Tax-Form Checkoffs For Donations Being Questioned
August 31, 2001
Is it appropriate for states to include checkoff boxes for charity donations on tax forms? In a number of states, taxpayers are presented with a list of charities and asked to write in an amount they want to go to one or more of them -- with the money usually deducted from their refunds.
The charities range from those dedicated to breast cancer or Alzheimer's research to wildlife protection projects. But critics say it is improper for the state to participate in fund-raising for private entities.
- Taxpayers in 41 states and the District of Columbia encountered at least 170 such choices this year -- up from 103 in 1989, according to the Federation of Tax Administrators.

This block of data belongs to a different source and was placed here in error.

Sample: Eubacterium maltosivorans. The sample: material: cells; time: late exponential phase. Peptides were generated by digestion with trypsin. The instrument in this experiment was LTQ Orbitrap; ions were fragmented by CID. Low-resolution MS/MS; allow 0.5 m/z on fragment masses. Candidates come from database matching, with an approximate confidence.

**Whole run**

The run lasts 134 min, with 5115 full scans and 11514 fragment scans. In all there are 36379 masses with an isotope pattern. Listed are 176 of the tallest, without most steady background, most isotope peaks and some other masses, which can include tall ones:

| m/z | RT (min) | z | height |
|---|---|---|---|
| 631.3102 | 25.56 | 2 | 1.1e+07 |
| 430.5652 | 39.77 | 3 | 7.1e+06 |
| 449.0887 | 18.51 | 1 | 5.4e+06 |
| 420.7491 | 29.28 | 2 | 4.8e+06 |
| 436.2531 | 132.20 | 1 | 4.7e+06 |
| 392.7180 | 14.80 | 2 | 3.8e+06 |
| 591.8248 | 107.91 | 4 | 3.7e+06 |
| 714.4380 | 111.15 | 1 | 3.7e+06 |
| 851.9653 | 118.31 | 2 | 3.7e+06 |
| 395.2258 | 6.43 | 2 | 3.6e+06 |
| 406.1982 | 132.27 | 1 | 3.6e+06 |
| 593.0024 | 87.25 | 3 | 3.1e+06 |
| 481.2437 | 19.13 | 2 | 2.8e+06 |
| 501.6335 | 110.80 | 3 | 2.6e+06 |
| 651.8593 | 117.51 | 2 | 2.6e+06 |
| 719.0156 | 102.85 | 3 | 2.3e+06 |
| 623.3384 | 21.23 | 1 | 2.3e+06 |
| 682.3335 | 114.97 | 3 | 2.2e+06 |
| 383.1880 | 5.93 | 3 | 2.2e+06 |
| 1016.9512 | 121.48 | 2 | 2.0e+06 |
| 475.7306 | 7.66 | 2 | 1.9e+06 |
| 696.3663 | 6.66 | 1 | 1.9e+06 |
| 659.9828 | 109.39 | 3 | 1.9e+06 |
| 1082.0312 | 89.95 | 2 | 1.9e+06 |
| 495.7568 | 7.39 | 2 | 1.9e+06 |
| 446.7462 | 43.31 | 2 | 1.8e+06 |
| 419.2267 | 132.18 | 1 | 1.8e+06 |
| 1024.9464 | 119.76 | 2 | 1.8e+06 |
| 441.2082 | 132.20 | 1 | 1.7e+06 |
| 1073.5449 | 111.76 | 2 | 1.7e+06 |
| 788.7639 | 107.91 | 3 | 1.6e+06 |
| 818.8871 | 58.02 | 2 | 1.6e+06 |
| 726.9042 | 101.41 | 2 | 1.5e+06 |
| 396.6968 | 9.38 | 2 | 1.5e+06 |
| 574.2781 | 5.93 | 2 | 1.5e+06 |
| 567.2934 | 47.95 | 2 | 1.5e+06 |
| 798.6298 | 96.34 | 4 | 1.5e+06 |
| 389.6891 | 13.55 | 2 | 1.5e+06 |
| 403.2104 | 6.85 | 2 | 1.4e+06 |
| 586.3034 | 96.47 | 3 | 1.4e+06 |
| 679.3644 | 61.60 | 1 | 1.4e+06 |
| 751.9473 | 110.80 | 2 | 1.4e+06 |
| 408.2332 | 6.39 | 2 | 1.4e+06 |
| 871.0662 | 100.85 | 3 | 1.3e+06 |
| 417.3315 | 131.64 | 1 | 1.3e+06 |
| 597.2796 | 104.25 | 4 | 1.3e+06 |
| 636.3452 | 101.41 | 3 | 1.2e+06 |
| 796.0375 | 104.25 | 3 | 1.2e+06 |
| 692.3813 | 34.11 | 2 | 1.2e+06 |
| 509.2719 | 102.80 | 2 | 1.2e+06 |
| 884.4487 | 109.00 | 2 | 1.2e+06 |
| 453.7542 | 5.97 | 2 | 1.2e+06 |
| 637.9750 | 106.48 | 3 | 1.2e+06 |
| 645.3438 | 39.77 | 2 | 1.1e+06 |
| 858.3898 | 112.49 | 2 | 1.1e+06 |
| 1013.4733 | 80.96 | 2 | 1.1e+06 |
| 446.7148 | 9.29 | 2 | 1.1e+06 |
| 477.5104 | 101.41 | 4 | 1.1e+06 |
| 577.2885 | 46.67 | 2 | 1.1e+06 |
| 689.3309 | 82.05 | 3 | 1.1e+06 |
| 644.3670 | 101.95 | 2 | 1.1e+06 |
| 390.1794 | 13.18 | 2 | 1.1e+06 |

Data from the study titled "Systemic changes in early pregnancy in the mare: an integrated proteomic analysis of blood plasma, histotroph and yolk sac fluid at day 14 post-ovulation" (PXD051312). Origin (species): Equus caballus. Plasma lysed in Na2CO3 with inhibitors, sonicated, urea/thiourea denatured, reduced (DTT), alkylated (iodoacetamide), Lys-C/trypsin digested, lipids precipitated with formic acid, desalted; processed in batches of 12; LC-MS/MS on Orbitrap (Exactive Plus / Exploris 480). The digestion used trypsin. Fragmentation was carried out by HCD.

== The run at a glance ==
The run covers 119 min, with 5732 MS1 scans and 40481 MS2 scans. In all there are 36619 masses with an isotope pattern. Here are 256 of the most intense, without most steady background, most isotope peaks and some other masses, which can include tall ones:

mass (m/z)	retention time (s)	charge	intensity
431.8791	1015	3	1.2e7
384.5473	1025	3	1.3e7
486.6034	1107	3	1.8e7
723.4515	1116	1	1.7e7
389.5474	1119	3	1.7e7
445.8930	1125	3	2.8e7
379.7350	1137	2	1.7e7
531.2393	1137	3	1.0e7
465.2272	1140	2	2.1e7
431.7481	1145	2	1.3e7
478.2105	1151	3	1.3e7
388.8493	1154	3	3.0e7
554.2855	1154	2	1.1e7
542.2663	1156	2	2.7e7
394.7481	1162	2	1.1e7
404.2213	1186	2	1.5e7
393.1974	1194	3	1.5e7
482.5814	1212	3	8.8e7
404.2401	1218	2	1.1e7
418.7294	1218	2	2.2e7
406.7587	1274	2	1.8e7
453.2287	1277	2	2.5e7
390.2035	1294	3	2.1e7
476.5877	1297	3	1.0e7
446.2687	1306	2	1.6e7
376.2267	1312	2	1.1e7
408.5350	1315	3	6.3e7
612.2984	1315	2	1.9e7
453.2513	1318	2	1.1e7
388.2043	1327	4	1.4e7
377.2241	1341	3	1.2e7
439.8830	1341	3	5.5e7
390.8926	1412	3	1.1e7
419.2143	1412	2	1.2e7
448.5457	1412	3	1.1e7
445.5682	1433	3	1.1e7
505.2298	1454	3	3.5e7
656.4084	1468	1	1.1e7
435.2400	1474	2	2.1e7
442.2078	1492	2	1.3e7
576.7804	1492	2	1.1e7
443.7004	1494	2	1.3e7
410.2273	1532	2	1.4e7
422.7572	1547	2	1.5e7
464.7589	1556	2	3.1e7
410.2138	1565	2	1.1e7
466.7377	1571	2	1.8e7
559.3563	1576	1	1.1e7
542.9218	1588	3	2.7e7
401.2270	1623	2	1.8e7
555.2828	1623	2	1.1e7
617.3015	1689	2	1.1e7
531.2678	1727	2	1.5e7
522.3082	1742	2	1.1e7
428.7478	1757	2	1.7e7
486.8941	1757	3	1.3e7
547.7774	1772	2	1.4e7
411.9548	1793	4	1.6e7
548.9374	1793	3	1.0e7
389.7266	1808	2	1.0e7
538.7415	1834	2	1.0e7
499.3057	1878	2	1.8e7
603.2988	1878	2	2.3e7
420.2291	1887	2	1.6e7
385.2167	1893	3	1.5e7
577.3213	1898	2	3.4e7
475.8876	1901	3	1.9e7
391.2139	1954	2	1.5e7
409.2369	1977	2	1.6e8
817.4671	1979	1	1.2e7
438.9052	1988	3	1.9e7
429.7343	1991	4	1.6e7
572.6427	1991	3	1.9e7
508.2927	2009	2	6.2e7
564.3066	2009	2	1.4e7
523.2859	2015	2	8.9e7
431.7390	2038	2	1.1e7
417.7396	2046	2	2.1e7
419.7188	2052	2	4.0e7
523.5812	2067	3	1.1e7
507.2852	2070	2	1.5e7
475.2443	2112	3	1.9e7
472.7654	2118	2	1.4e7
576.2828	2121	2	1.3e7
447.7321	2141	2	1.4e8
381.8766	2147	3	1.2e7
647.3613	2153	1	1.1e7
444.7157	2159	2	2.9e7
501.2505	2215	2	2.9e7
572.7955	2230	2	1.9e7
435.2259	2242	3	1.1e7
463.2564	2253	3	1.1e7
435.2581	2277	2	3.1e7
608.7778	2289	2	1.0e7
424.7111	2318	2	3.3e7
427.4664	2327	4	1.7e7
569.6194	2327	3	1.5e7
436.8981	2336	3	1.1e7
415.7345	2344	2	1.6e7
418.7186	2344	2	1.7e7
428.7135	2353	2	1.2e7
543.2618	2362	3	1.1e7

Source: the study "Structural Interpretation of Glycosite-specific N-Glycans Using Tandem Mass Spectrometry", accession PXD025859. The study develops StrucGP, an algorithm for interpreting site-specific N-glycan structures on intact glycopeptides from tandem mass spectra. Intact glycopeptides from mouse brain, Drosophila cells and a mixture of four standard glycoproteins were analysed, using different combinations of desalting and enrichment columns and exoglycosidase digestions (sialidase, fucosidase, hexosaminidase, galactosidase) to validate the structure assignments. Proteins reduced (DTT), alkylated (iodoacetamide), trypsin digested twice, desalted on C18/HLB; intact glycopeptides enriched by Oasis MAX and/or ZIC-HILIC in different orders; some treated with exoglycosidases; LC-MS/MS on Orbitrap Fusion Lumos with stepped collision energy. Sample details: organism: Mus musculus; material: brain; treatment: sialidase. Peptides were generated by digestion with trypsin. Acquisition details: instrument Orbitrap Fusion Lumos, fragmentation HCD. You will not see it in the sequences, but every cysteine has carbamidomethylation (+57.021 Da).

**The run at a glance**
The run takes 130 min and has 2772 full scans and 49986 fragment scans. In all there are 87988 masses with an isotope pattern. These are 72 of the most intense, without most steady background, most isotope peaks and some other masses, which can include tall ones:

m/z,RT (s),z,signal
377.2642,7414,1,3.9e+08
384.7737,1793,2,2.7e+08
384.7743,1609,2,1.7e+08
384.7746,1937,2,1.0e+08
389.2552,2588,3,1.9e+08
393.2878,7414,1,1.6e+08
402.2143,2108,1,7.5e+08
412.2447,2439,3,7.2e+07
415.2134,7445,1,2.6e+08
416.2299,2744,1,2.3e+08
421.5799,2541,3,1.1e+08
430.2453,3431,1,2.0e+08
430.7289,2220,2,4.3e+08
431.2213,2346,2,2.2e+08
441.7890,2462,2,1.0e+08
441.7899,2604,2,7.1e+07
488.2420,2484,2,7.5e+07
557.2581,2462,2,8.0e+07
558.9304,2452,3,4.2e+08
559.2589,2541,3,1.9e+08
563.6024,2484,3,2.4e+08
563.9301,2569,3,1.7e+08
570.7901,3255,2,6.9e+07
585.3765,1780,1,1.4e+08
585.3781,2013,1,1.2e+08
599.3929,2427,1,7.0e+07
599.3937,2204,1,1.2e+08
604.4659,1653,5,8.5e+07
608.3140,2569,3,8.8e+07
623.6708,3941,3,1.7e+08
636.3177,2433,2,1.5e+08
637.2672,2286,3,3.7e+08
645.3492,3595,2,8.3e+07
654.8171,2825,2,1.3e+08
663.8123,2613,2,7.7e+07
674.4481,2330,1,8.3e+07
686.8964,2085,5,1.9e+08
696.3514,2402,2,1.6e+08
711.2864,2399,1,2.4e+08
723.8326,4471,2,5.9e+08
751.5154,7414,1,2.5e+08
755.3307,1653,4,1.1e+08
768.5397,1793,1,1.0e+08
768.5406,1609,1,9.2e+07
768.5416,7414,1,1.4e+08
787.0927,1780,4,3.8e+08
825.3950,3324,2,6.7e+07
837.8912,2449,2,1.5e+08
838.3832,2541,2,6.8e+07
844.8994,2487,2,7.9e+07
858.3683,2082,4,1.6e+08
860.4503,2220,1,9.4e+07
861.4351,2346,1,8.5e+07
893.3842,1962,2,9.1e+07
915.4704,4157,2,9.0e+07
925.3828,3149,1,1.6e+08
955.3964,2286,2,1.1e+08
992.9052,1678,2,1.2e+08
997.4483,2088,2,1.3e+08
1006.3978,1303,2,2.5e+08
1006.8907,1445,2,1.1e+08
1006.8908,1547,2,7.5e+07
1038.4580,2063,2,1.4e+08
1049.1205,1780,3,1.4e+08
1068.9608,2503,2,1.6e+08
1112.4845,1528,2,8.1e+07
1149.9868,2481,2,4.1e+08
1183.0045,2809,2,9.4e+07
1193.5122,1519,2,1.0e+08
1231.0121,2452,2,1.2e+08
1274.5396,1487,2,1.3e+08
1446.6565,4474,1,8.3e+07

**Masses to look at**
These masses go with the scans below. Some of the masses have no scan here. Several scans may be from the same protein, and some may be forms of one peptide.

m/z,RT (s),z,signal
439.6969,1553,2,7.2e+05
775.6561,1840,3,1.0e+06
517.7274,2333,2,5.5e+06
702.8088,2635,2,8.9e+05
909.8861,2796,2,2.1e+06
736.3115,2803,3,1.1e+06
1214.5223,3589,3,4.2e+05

- About one-fifth of all checkoffs are concentrated in California, Alabama and Virginia.
- All checkoffs combined pulled in $27.3 million nationally in the 2000 tax-processing year -- compared with $30.1 million from returns filed in 1990.
- The increase in the number of organizations being listed combined with the decline in giving means that each charity has been collecting less and less.
State officials point out that the checkoff boxes have added to tax form clutter, and report that taxpayer confusion has led some of them to unintentionally give away anticipated refunds.
A few brave politicians in some states have moved to eliminate the checkoffs. But one of them notes that such moves are not politically popular -- likening the effort to introducing a bill to kill women and children.
Source: Anne Marie Chaker, "Should Tax Forms Provide Space for Donations? Check Box (or Not)," Wall Street Journal, August 31, 2001.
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